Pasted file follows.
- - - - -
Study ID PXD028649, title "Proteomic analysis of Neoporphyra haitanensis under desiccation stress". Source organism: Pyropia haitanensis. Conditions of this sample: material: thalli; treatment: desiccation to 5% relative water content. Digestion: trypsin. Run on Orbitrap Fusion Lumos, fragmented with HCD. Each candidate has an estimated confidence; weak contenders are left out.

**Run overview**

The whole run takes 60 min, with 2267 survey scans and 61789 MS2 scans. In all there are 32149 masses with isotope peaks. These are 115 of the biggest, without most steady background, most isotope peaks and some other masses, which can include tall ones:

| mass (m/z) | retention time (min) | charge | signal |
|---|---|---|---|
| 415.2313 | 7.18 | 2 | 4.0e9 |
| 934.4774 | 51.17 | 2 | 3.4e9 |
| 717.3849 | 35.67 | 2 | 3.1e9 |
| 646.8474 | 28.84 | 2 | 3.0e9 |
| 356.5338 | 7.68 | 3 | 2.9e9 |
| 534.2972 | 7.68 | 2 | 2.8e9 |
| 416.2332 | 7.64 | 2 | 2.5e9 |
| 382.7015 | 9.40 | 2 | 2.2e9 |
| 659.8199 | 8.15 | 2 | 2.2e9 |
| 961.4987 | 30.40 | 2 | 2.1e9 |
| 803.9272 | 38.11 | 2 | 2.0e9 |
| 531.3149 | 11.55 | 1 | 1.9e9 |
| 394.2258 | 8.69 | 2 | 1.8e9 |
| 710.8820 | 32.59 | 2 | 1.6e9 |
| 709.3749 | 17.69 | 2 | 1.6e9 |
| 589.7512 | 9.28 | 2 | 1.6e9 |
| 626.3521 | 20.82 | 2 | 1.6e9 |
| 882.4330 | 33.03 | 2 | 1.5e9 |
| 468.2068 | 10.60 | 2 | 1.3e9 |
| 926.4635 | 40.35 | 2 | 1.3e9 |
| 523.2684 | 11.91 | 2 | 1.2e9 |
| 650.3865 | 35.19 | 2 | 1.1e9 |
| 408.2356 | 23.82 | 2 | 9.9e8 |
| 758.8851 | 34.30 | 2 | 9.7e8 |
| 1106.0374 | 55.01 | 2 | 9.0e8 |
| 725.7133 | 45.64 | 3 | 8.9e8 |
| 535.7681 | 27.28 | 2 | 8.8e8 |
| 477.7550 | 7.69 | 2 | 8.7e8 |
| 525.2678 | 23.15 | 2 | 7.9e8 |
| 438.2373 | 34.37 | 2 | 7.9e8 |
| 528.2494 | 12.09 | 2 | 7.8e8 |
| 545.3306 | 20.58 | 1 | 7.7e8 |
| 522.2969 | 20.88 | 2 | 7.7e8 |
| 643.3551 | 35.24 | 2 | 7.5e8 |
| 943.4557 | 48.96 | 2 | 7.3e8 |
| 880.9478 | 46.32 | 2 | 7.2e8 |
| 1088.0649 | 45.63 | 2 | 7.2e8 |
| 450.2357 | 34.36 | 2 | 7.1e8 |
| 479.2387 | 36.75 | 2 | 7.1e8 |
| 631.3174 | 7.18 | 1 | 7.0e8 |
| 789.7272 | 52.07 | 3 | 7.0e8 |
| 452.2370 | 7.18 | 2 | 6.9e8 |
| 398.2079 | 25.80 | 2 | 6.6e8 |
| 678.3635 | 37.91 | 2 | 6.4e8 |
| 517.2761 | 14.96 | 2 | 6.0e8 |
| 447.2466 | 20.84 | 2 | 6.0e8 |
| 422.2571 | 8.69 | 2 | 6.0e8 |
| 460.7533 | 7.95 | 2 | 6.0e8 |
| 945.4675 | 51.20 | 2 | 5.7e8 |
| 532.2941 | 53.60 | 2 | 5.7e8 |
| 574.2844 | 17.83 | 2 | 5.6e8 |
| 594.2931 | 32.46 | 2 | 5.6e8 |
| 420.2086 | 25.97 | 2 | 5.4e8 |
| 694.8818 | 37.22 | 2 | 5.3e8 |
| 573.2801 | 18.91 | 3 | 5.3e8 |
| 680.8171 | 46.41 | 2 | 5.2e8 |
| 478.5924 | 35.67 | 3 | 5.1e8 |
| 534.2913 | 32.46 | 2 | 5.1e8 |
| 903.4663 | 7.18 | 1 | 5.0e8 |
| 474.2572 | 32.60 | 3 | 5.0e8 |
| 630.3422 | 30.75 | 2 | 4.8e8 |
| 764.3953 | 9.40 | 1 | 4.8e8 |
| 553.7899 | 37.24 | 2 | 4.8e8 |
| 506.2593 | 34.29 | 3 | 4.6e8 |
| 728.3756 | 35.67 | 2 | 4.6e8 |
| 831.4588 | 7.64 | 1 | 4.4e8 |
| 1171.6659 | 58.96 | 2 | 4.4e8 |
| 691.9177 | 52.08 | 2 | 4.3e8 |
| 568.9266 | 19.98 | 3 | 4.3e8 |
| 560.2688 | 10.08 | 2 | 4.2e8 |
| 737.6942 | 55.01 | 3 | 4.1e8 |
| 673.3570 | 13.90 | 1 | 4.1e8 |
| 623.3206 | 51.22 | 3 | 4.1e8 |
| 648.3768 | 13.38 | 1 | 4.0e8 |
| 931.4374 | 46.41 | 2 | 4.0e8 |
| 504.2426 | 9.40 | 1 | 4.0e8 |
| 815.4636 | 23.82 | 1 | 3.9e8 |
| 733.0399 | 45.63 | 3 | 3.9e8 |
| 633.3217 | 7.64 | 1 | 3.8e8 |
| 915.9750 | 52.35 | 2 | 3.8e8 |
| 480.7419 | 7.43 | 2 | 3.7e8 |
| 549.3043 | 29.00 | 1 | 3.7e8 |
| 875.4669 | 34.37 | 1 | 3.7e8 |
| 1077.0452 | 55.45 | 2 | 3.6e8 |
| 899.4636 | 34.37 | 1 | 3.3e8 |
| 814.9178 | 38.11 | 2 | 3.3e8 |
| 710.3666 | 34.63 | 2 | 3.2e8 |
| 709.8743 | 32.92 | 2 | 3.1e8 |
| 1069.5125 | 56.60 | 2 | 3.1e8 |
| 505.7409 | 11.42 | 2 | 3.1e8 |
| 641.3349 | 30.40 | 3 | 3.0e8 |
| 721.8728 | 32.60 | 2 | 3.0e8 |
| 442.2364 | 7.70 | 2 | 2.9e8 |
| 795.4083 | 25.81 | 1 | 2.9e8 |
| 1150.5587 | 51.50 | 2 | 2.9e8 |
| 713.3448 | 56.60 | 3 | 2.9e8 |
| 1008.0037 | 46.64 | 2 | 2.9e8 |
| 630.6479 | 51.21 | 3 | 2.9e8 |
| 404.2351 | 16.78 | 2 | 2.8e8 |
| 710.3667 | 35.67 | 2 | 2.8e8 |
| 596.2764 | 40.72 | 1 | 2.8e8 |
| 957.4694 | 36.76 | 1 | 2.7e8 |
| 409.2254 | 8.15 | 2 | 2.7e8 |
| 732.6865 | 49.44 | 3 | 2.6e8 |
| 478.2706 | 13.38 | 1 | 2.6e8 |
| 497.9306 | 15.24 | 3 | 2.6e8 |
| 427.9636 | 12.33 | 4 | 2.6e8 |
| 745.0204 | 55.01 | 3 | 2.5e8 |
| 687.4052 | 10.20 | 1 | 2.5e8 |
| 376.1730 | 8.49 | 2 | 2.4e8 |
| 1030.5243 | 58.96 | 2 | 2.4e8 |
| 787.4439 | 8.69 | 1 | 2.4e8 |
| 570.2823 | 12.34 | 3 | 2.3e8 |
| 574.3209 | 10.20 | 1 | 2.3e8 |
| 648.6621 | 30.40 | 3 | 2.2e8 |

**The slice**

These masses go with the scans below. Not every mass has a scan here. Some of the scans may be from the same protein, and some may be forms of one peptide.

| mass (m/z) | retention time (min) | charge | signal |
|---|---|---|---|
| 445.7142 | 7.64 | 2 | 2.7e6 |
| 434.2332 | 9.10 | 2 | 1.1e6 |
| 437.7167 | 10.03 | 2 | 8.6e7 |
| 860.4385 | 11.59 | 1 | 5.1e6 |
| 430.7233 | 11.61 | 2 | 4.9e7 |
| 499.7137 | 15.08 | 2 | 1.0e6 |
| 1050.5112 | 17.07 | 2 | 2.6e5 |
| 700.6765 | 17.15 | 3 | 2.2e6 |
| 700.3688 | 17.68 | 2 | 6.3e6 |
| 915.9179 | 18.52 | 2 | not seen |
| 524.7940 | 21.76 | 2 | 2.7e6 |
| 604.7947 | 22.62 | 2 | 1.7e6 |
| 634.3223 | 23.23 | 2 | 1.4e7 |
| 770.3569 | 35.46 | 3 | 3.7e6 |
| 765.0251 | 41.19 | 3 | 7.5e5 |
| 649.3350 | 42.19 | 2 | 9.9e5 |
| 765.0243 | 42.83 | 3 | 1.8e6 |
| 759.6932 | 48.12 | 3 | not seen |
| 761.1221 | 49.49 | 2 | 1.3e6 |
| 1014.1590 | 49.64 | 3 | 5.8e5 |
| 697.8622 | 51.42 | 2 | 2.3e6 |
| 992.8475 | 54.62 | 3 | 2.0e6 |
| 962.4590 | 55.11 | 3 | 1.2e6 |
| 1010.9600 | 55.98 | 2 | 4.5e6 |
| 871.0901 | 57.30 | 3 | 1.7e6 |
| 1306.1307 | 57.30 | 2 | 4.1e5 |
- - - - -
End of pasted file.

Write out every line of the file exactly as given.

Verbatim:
Study ID PXD028649, title "Proteomic analysis of Neoporphyra haitanensis under desiccation stress". Source organism: Pyropia haitanensis. Conditions of this sample: material: thalli; treatment: desiccation to 5% relative water content. Digestion: trypsin. Run on Orbitrap Fusion Lumos, fragmented with HCD. Each candidate has an estimated confidence; weak contenders are left out.

**Run overview**

The whole run takes 60 min, with 2267 survey scans and 61789 MS2 scans. In all there are 32149 masses with isotope peaks. These are 115 of the biggest, without most steady background, most isotope peaks and some other masses, which can include tall ones:

| mass (m/z) | retention time (min) | charge | signal |
|---|---|---|---|
| 415.2313 | 7.18 | 2 | 4.0e9 |
| 934.4774 | 51.17 | 2 | 3.4e9 |
| 717.3849 | 35.67 | 2 | 3.1e9 |
| 646.8474 | 28.84 | 2 | 3.0e9 |
| 356.5338 | 7.68 | 3 | 2.9e9 |
| 534.2972 | 7.68 | 2 | 2.8e9 |
| 416.2332 | 7.64 | 2 | 2.5e9 |
| 382.7015 | 9.40 | 2 | 2.2e9 |
| 659.8199 | 8.15 | 2 | 2.2e9 |
| 961.4987 | 30.40 | 2 | 2.1e9 |
| 803.9272 | 38.11 | 2 | 2.0e9 |
| 531.3149 | 11.55 | 1 | 1.9e9 |
| 394.2258 | 8.69 | 2 | 1.8e9 |
| 710.8820 | 32.59 | 2 | 1.6e9 |
| 709.3749 | 17.69 | 2 | 1.6e9 |
| 589.7512 | 9.28 | 2 | 1.6e9 |
| 626.3521 | 20.82 | 2 | 1.6e9 |
| 882.4330 | 33.03 | 2 | 1.5e9 |
| 468.2068 | 10.60 | 2 | 1.3e9 |
| 926.4635 | 40.35 | 2 | 1.3e9 |
| 523.2684 | 11.91 | 2 | 1.2e9 |
| 650.3865 | 35.19 | 2 | 1.1e9 |
| 408.2356 | 23.82 | 2 | 9.9e8 |
| 758.8851 | 34.30 | 2 | 9.7e8 |
| 1106.0374 | 55.01 | 2 | 9.0e8 |
| 725.7133 | 45.64 | 3 | 8.9e8 |
| 535.7681 | 27.28 | 2 | 8.8e8 |
| 477.7550 | 7.69 | 2 | 8.7e8 |
| 525.2678 | 23.15 | 2 | 7.9e8 |
| 438.2373 | 34.37 | 2 | 7.9e8 |
| 528.2494 | 12.09 | 2 | 7.8e8 |
| 545.3306 | 20.58 | 1 | 7.7e8 |
| 522.2969 | 20.88 | 2 | 7.7e8 |
| 643.3551 | 35.24 | 2 | 7.5e8 |
| 943.4557 | 48.96 | 2 | 7.3e8 |
| 880.9478 | 46.32 | 2 | 7.2e8 |
| 1088.0649 | 45.63 | 2 | 7.2e8 |
| 450.2357 | 34.36 | 2 | 7.1e8 |
| 479.2387 | 36.75 | 2 | 7.1e8 |
| 631.3174 | 7.18 | 1 | 7.0e8 |
| 789.7272 | 52.07 | 3 | 7.0e8 |
| 452.2370 | 7.18 | 2 | 6.9e8 |
| 398.2079 | 25.80 | 2 | 6.6e8 |
| 678.3635 | 37.91 | 2 | 6.4e8 |
| 517.2761 | 14.96 | 2 | 6.0e8 |
| 447.2466 | 20.84 | 2 | 6.0e8 |
| 422.2571 | 8.69 | 2 | 6.0e8 |
| 460.7533 | 7.95 | 2 | 6.0e8 |
| 945.4675 | 51.20 | 2 | 5.7e8 |
| 532.2941 | 53.60 | 2 | 5.7e8 |
| 574.2844 | 17.83 | 2 | 5.6e8 |
| 594.2931 | 32.46 | 2 | 5.6e8 |
| 420.2086 | 25.97 | 2 | 5.4e8 |
| 694.8818 | 37.22 | 2 | 5.3e8 |
| 573.2801 | 18.91 | 3 | 5.3e8 |
| 680.8171 | 46.41 | 2 | 5.2e8 |
| 478.5924 | 35.67 | 3 | 5.1e8 |
| 534.2913 | 32.46 | 2 | 5.1e8 |
| 903.4663 | 7.18 | 1 | 5.0e8 |
| 474.2572 | 32.60 | 3 | 5.0e8 |
| 630.3422 | 30.75 | 2 | 4.8e8 |
| 764.3953 | 9.40 | 1 | 4.8e8 |
| 553.7899 | 37.24 | 2 | 4.8e8 |
| 506.2593 | 34.29 | 3 | 4.6e8 |
| 728.3756 | 35.67 | 2 | 4.6e8 |
| 831.4588 | 7.64 | 1 | 4.4e8 |
| 1171.6659 | 58.96 | 2 | 4.4e8 |
| 691.9177 | 52.08 | 2 | 4.3e8 |
| 568.9266 | 19.98 | 3 | 4.3e8 |
| 560.2688 | 10.08 | 2 | 4.2e8 |
| 737.6942 | 55.01 | 3 | 4.1e8 |
| 673.3570 | 13.90 | 1 | 4.1e8 |
| 623.3206 | 51.22 | 3 | 4.1e8 |
| 648.3768 | 13.38 | 1 | 4.0e8 |
| 931.4374 | 46.41 | 2 | 4.0e8 |
| 504.2426 | 9.40 | 1 | 4.0e8 |
| 815.4636 | 23.82 | 1 | 3.9e8 |
| 733.0399 | 45.63 | 3 | 3.9e8 |
| 633.3217 | 7.64 | 1 | 3.8e8 |
| 915.9750 | 52.35 | 2 | 3.8e8 |
| 480.7419 | 7.43 | 2 | 3.7e8 |
| 549.3043 | 29.00 | 1 | 3.7e8 |
| 875.4669 | 34.37 | 1 | 3.7e8 |
| 1077.0452 | 55.45 | 2 | 3.6e8 |
| 899.4636 | 34.37 | 1 | 3.3e8 |
| 814.9178 | 38.11 | 2 | 3.3e8 |
| 710.3666 | 34.63 | 2 | 3.2e8 |
| 709.8743 | 32.92 | 2 | 3.1e8 |
| 1069.5125 | 56.60 | 2 | 3.1e8 |
| 505.7409 | 11.42 | 2 | 3.1e8 |
| 641.3349 | 30.40 | 3 | 3.0e8 |
| 721.8728 | 32.60 | 2 | 3.0e8 |
| 442.2364 | 7.70 | 2 | 2.9e8 |
| 795.4083 | 25.81 | 1 | 2.9e8 |
| 1150.5587 | 51.50 | 2 | 2.9e8 |
| 713.3448 | 56.60 | 3 | 2.9e8 |
| 1008.0037 | 46.64 | 2 | 2.9e8 |
| 630.6479 | 51.21 | 3 | 2.9e8 |
| 404.2351 | 16.78 | 2 | 2.8e8 |
| 710.3667 | 35.67 | 2 | 2.8e8 |
| 596.2764 | 40.72 | 1 | 2.8e8 |
| 957.4694 | 36.76 | 1 | 2.7e8 |
| 409.2254 | 8.15 | 2 | 2.7e8 |
| 732.6865 | 49.44 | 3 | 2.6e8 |
| 478.2706 | 13.38 | 1 | 2.6e8 |
| 497.9306 | 15.24 | 3 | 2.6e8 |
| 427.9636 | 12.33 | 4 | 2.6e8 |
| 745.0204 | 55.01 | 3 | 2.5e8 |
| 687.4052 | 10.20 | 1 | 2.5e8 |
| 376.1730 | 8.49 | 2 | 2.4e8 |
| 1030.5243 | 58.96 | 2 | 2.4e8 |
| 787.4439 | 8.69 | 1 | 2.4e8 |
| 570.2823 | 12.34 | 3 | 2.3e8 |
| 574.3209 | 10.20 | 1 | 2.3e8 |
| 648.6621 | 30.40 | 3 | 2.2e8 |

**The slice**

These masses go with the scans below. Not every mass has a scan here. Some of the scans may be from the same protein, and some may be forms of one peptide.

| mass (m/z) | retention time (min) | charge | signal |
|---|---|---|---|
| 445.7142 | 7.64 | 2 | 2.7e6 |
| 434.2332 | 9.10 | 2 | 1.1e6 |
| 437.7167 | 10.03 | 2 | 8.6e7 |
| 860.4385 | 11.59 | 1 | 5.1e6 |
| 430.7233 | 11.61 | 2 | 4.9e7 |
| 499.7137 | 15.08 | 2 | 1.0e6 |
| 1050.5112 | 17.07 | 2 | 2.6e5 |
| 700.6765 | 17.15 | 3 | 2.2e6 |
| 700.3688 | 17.68 | 2 | 6.3e6 |
| 915.9179 | 18.52 | 2 | not seen |
| 524.7940 | 21.76 | 2 | 2.7e6 |
| 604.7947 | 22.62 | 2 | 1.7e6 |
| 634.3223 | 23.23 | 2 | 1.4e7 |
| 770.3569 | 35.46 | 3 | 3.7e6 |
| 765.0251 | 41.19 | 3 | 7.5e5 |
| 649.3350 | 42.19 | 2 | 9.9e5 |
| 765.0243 | 42.83 | 3 | 1.8e6 |
| 759.6932 | 48.12 | 3 | not seen |
| 761.1221 | 49.49 | 2 | 1.3e6 |
| 1014.1590 | 49.64 | 3 | 5.8e5 |
| 697.8622 | 51.42 | 2 | 2.3e6 |
| 992.8475 | 54.62 | 3 | 2.0e6 |
| 962.4590 | 55.11 | 3 | 1.2e6 |
| 1010.9600 | 55.98 | 2 | 4.5e6 |
| 871.0901 | 57.30 | 3 | 1.7e6 |
| 1306.1307 | 57.30 | 2 | 4.1e5 |